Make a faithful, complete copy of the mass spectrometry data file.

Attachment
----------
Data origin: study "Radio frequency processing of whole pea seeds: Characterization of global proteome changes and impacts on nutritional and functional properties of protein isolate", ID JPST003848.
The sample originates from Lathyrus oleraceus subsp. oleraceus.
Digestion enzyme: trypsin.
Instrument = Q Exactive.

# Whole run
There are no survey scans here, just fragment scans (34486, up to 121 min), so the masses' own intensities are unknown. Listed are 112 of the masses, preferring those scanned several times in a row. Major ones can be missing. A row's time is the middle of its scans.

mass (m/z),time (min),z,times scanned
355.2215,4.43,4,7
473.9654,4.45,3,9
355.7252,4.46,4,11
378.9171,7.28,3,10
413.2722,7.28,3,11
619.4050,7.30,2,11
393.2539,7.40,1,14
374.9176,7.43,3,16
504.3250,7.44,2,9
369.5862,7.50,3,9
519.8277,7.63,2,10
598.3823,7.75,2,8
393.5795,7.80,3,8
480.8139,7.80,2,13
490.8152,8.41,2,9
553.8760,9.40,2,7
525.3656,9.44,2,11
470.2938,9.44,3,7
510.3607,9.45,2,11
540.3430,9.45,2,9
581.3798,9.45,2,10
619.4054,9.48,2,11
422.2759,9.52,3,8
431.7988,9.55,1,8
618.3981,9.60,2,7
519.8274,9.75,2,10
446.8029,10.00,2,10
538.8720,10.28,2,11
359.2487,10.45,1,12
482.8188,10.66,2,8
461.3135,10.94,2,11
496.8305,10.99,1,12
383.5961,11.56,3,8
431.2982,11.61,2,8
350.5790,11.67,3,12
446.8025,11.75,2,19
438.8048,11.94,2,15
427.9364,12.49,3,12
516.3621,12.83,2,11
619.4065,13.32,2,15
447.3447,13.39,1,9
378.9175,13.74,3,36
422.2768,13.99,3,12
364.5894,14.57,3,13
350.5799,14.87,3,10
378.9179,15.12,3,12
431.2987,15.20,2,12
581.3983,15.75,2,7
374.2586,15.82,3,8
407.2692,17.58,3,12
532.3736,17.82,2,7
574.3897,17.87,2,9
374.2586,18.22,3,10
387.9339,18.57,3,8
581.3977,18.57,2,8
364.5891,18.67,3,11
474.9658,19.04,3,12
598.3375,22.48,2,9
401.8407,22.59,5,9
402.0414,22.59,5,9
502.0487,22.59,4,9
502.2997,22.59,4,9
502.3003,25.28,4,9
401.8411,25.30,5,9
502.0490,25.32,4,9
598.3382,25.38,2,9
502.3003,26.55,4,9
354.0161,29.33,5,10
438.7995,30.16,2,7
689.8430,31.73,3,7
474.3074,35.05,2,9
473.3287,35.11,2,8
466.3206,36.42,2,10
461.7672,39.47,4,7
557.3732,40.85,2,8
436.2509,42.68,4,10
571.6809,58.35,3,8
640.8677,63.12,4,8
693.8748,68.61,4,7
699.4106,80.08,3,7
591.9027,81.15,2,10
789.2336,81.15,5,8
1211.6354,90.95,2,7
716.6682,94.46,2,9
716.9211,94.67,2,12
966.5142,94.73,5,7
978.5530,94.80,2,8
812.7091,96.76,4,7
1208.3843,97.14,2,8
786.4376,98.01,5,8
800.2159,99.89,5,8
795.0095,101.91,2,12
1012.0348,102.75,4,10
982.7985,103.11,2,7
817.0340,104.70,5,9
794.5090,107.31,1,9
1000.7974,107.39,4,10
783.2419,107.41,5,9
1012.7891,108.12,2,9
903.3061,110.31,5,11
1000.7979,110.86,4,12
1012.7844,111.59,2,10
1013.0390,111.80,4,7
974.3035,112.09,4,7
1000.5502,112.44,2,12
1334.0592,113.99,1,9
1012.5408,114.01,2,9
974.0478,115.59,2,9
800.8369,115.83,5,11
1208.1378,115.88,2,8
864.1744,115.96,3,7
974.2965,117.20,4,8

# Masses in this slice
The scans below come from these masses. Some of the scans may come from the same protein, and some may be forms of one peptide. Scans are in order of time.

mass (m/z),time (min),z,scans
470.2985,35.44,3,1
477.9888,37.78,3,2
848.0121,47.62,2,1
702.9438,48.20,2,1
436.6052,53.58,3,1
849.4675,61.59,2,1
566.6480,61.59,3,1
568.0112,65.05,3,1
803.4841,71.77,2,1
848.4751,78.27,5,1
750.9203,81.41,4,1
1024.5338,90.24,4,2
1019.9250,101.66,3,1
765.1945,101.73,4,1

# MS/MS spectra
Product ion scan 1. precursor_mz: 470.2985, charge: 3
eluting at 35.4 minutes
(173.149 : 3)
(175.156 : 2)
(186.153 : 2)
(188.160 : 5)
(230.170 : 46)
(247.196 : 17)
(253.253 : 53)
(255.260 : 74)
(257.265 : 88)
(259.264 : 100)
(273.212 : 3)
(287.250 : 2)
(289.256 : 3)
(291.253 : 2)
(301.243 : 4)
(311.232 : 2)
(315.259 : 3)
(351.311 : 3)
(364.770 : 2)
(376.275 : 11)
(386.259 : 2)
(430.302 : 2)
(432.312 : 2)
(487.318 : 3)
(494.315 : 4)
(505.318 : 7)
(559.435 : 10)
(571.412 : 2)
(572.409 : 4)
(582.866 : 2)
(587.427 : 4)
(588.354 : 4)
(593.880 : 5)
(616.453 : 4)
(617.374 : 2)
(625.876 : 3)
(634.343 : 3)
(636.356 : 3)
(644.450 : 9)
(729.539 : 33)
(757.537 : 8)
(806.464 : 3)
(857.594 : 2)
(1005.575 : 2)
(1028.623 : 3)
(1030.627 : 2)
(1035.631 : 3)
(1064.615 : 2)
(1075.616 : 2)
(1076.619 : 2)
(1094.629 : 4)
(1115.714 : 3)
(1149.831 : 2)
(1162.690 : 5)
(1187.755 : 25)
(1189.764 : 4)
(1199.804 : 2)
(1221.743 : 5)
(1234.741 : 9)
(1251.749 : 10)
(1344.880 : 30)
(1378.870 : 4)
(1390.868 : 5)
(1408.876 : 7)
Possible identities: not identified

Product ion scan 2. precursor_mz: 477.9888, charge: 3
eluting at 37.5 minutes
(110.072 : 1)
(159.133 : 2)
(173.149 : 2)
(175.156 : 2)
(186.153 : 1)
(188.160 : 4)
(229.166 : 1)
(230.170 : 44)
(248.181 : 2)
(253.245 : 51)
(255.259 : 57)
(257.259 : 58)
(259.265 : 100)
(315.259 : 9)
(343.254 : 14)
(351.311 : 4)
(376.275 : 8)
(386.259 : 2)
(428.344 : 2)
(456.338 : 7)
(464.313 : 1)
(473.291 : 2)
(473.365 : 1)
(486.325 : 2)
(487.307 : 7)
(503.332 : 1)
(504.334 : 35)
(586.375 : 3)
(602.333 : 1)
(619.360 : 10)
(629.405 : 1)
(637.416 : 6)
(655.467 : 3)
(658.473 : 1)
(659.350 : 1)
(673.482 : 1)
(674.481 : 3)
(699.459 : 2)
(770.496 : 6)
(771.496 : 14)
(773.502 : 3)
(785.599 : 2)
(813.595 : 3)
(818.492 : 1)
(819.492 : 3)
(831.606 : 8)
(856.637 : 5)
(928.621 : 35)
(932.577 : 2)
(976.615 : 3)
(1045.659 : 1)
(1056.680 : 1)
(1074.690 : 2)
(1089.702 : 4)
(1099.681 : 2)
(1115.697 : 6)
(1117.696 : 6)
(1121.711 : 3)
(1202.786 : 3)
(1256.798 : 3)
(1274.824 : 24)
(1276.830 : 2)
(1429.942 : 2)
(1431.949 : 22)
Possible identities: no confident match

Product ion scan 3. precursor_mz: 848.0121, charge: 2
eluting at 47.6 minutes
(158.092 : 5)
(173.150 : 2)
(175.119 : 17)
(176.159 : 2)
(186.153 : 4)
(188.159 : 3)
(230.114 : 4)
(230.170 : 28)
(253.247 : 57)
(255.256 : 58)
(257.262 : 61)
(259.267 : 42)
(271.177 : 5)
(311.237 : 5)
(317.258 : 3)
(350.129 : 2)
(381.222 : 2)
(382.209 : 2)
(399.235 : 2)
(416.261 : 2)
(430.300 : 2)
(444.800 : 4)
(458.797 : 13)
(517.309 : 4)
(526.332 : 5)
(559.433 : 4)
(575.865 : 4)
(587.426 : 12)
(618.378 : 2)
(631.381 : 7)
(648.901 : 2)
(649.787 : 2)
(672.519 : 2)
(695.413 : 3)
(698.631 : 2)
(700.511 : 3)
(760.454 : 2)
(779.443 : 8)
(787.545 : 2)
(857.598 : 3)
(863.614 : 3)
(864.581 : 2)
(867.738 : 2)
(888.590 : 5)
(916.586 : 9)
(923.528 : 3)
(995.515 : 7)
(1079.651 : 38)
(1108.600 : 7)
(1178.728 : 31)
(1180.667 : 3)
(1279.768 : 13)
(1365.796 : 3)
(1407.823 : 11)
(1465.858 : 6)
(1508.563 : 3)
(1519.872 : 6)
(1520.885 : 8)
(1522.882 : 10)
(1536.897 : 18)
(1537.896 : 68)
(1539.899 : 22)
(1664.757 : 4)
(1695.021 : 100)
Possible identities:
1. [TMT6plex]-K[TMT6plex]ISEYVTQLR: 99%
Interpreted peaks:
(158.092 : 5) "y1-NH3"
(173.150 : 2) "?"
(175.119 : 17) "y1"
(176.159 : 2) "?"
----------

Data origin: study "Radio frequency processing of whole pea seeds: Characterization of global proteome changes and impacts on nutritional and functional properties of protein isolate", ID JPST003848.
The sample originates from Lathyrus oleraceus subsp. oleraceus.
Digestion enzyme: trypsin.
Instrument = Q Exactive.

# Whole run
There are no survey scans here, just fragment scans (34486, up to 121 min), so the masses' own intensities are unknown. Listed are 112 of the masses, preferring those scanned several times in a row. Major ones can be missing. A row's time is the middle of its scans.

mass (m/z),time (min),z,times scanned
355.2215,4.43,4,7
473.9654,4.45,3,9
355.7252,4.46,4,11
378.9171,7.28,3,10
413.2722,7.28,3,11
619.4050,7.30,2,11
393.2539,7.40,1,14
374.9176,7.43,3,16
504.3250,7.44,2,9
369.5862,7.50,3,9
519.8277,7.63,2,10
598.3823,7.75,2,8
393.5795,7.80,3,8
480.8139,7.80,2,13
490.8152,8.41,2,9
553.8760,9.40,2,7
525.3656,9.44,2,11
470.2938,9.44,3,7
510.3607,9.45,2,11
540.3430,9.45,2,9
581.3798,9.45,2,10
619.4054,9.48,2,11
422.2759,9.52,3,8
431.7988,9.55,1,8
618.3981,9.60,2,7
519.8274,9.75,2,10
446.8029,10.00,2,10
538.8720,10.28,2,11
359.2487,10.45,1,12
482.8188,10.66,2,8
461.3135,10.94,2,11
496.8305,10.99,1,12
383.5961,11.56,3,8
431.2982,11.61,2,8
350.5790,11.67,3,12
446.8025,11.75,2,19
438.8048,11.94,2,15
427.9364,12.49,3,12
516.3621,12.83,2,11
619.4065,13.32,2,15
447.3447,13.39,1,9
378.9175,13.74,3,36
422.2768,13.99,3,12
364.5894,14.57,3,13
350.5799,14.87,3,10
378.9179,15.12,3,12
431.2987,15.20,2,12
581.3983,15.75,2,7
374.2586,15.82,3,8
407.2692,17.58,3,12
532.3736,17.82,2,7
574.3897,17.87,2,9
374.2586,18.22,3,10
387.9339,18.57,3,8
581.3977,18.57,2,8
364.5891,18.67,3,11
474.9658,19.04,3,12
598.3375,22.48,2,9
401.8407,22.59,5,9
402.0414,22.59,5,9
502.0487,22.59,4,9
502.2997,22.59,4,9
502.3003,25.28,4,9
401.8411,25.30,5,9
502.0490,25.32,4,9
598.3382,25.38,2,9
502.3003,26.55,4,9
354.0161,29.33,5,10
438.7995,30.16,2,7
689.8430,31.73,3,7
474.3074,35.05,2,9
473.3287,35.11,2,8
466.3206,36.42,2,10
461.7672,39.47,4,7
557.3732,40.85,2,8
436.2509,42.68,4,10
571.6809,58.35,3,8
640.8677,63.12,4,8
693.8748,68.61,4,7
699.4106,80.08,3,7
591.9027,81.15,2,10
789.2336,81.15,5,8
1211.6354,90.95,2,7
716.6682,94.46,2,9
716.9211,94.67,2,12
966.5142,94.73,5,7
978.5530,94.80,2,8
812.7091,96.76,4,7
1208.3843,97.14,2,8
786.4376,98.01,5,8
800.2159,99.89,5,8
795.0095,101.91,2,12
1012.0348,102.75,4,10
982.7985,103.11,2,7
817.0340,104.70,5,9
794.5090,107.31,1,9
1000.7974,107.39,4,10
783.2419,107.41,5,9
1012.7891,108.12,2,9
903.3061,110.31,5,11
1000.7979,110.86,4,12
1012.7844,111.59,2,10
1013.0390,111.80,4,7
974.3035,112.09,4,7
1000.5502,112.44,2,12
1334.0592,113.99,1,9
1012.5408,114.01,2,9
974.0478,115.59,2,9
800.8369,115.83,5,11
1208.1378,115.88,2,8
864.1744,115.96,3,7
974.2965,117.20,4,8

# Masses in this slice
The scans below come from these masses. Some of the scans may come from the same protein, and some may be forms of one peptide. Scans are in order of time.

mass (m/z),time (min),z,scans
470.2985,35.44,3,1
477.9888,37.78,3,2
848.0121,47.62,2,1
702.9438,48.20,2,1
436.6052,53.58,3,1
849.4675,61.59,2,1
566.6480,61.59,3,1
568.0112,65.05,3,1
803.4841,71.77,2,1
848.4751,78.27,5,1
750.9203,81.41,4,1
1024.5338,90.24,4,2
1019.9250,101.66,3,1
765.1945,101.73,4,1

# MS/MS spectra
Product ion scan 1. precursor_mz: 470.2985, charge: 3
eluting at 35.4 minutes
(173.149 : 3)
(175.156 : 2)
(186.153 : 2)
(188.160 : 5)
(230.170 : 46)
(247.196 : 17)
(253.253 : 53)
(255.260 : 74)
(257.265 : 88)
(259.264 : 100)
(273.212 : 3)
(287.250 : 2)
(289.256 : 3)
(291.253 : 2)
(301.243 : 4)
(311.232 : 2)
(315.259 : 3)
(351.311 : 3)
(364.770 : 2)
(376.275 : 11)
(386.259 : 2)
(430.302 : 2)
(432.312 : 2)
(487.318 : 3)
(494.315 : 4)
(505.318 : 7)
(559.435 : 10)
(571.412 : 2)
(572.409 : 4)
(582.866 : 2)
(587.427 : 4)
(588.354 : 4)
(593.880 : 5)
(616.453 : 4)
(617.374 : 2)
(625.876 : 3)
(634.343 : 3)
(636.356 : 3)
(644.450 : 9)
(729.539 : 33)
(757.537 : 8)
(806.464 : 3)
(857.594 : 2)
(1005.575 : 2)
(1028.623 : 3)
(1030.627 : 2)
(1035.631 : 3)
(1064.615 : 2)
(1075.616 : 2)
(1076.619 : 2)
(1094.629 : 4)
(1115.714 : 3)
(1149.831 : 2)
(1162.690 : 5)
(1187.755 : 25)
(1189.764 : 4)
(1199.804 : 2)
(1221.743 : 5)
(1234.741 : 9)
(1251.749 : 10)
(1344.880 : 30)
(1378.870 : 4)
(1390.868 : 5)
(1408.876 : 7)
Possible identities: not identified

Product ion scan 2. precursor_mz: 477.9888, charge: 3
eluting at 37.5 minutes
(110.072 : 1)
(159.133 : 2)
(173.149 : 2)
(175.156 : 2)
(186.153 : 1)
(188.160 : 4)
(229.166 : 1)
(230.170 : 44)
(248.181 : 2)
(253.245 : 51)
(255.259 : 57)
(257.259 : 58)
(259.265 : 100)
(315.259 : 9)
(343.254 : 14)
(351.311 : 4)
(376.275 : 8)
(386.259 : 2)
(428.344 : 2)
(456.338 : 7)
(464.313 : 1)
(473.291 : 2)
(473.365 : 1)
(486.325 : 2)
(487.307 : 7)
(503.332 : 1)
(504.334 : 35)
(586.375 : 3)
(602.333 : 1)
(619.360 : 10)
(629.405 : 1)
(637.416 : 6)
(655.467 : 3)
(658.473 : 1)
(659.350 : 1)
(673.482 : 1)
(674.481 : 3)
(699.459 : 2)
(770.496 : 6)
(771.496 : 14)
(773.502 : 3)
(785.599 : 2)
(813.595 : 3)
(818.492 : 1)
(819.492 : 3)
(831.606 : 8)
(856.637 : 5)
(928.621 : 35)
(932.577 : 2)
(976.615 : 3)
(1045.659 : 1)
(1056.680 : 1)
(1074.690 : 2)
(1089.702 : 4)
(1099.681 : 2)
(1115.697 : 6)
(1117.696 : 6)
(1121.711 : 3)
(1202.786 : 3)
(1256.798 : 3)
(1274.824 : 24)
(1276.830 : 2)
(1429.942 : 2)
(1431.949 : 22)
Possible identities: no confident match

Product ion scan 3. precursor_mz: 848.0121, charge: 2
eluting at 47.6 minutes
(158.092 : 5)
(173.150 : 2)
(175.119 : 17)
(176.159 : 2)
(186.153 : 4)
(188.159 : 3)
(230.114 : 4)
(230.170 : 28)
(253.247 : 57)
(255.256 : 58)
(257.262 : 61)
(259.267 : 42)
(271.177 : 5)
(311.237 : 5)
(317.258 : 3)
(350.129 : 2)
(381.222 : 2)
(382.209 : 2)
(399.235 : 2)
(416.261 : 2)
(430.300 : 2)
(444.800 : 4)
(458.797 : 13)
(517.309 : 4)
(526.332 : 5)
(559.433 : 4)
(575.865 : 4)
(587.426 : 12)
(618.378 : 2)
(631.381 : 7)
(648.901 : 2)
(649.787 : 2)
(672.519 : 2)
(695.413 : 3)
(698.631 : 2)
(700.511 : 3)
(760.454 : 2)
(779.443 : 8)
(787.545 : 2)
(857.598 : 3)
(863.614 : 3)
(864.581 : 2)
(867.738 : 2)
(888.590 : 5)
(916.586 : 9)
(923.528 : 3)
(995.515 : 7)
(1079.651 : 38)
(1108.600 : 7)
(1178.728 : 31)
(1180.667 : 3)
(1279.768 : 13)
(1365.796 : 3)
(1407.823 : 11)
(1465.858 : 6)
(1508.563 : 3)
(1519.872 : 6)
(1520.885 : 8)
(1522.882 : 10)
(1536.897 : 18)
(1537.896 : 68)
(1539.899 : 22)
(1664.757 : 4)
(1695.021 : 100)
Possible identities:
1. [TMT6plex]-K[TMT6plex]ISEYVTQLR: 99%
Interpreted peaks:
(158.092 : 5) "y1-NH3"
(173.150 : 2) "?"
(175.119 : 17) "y1"
(176.159 : 2) "?"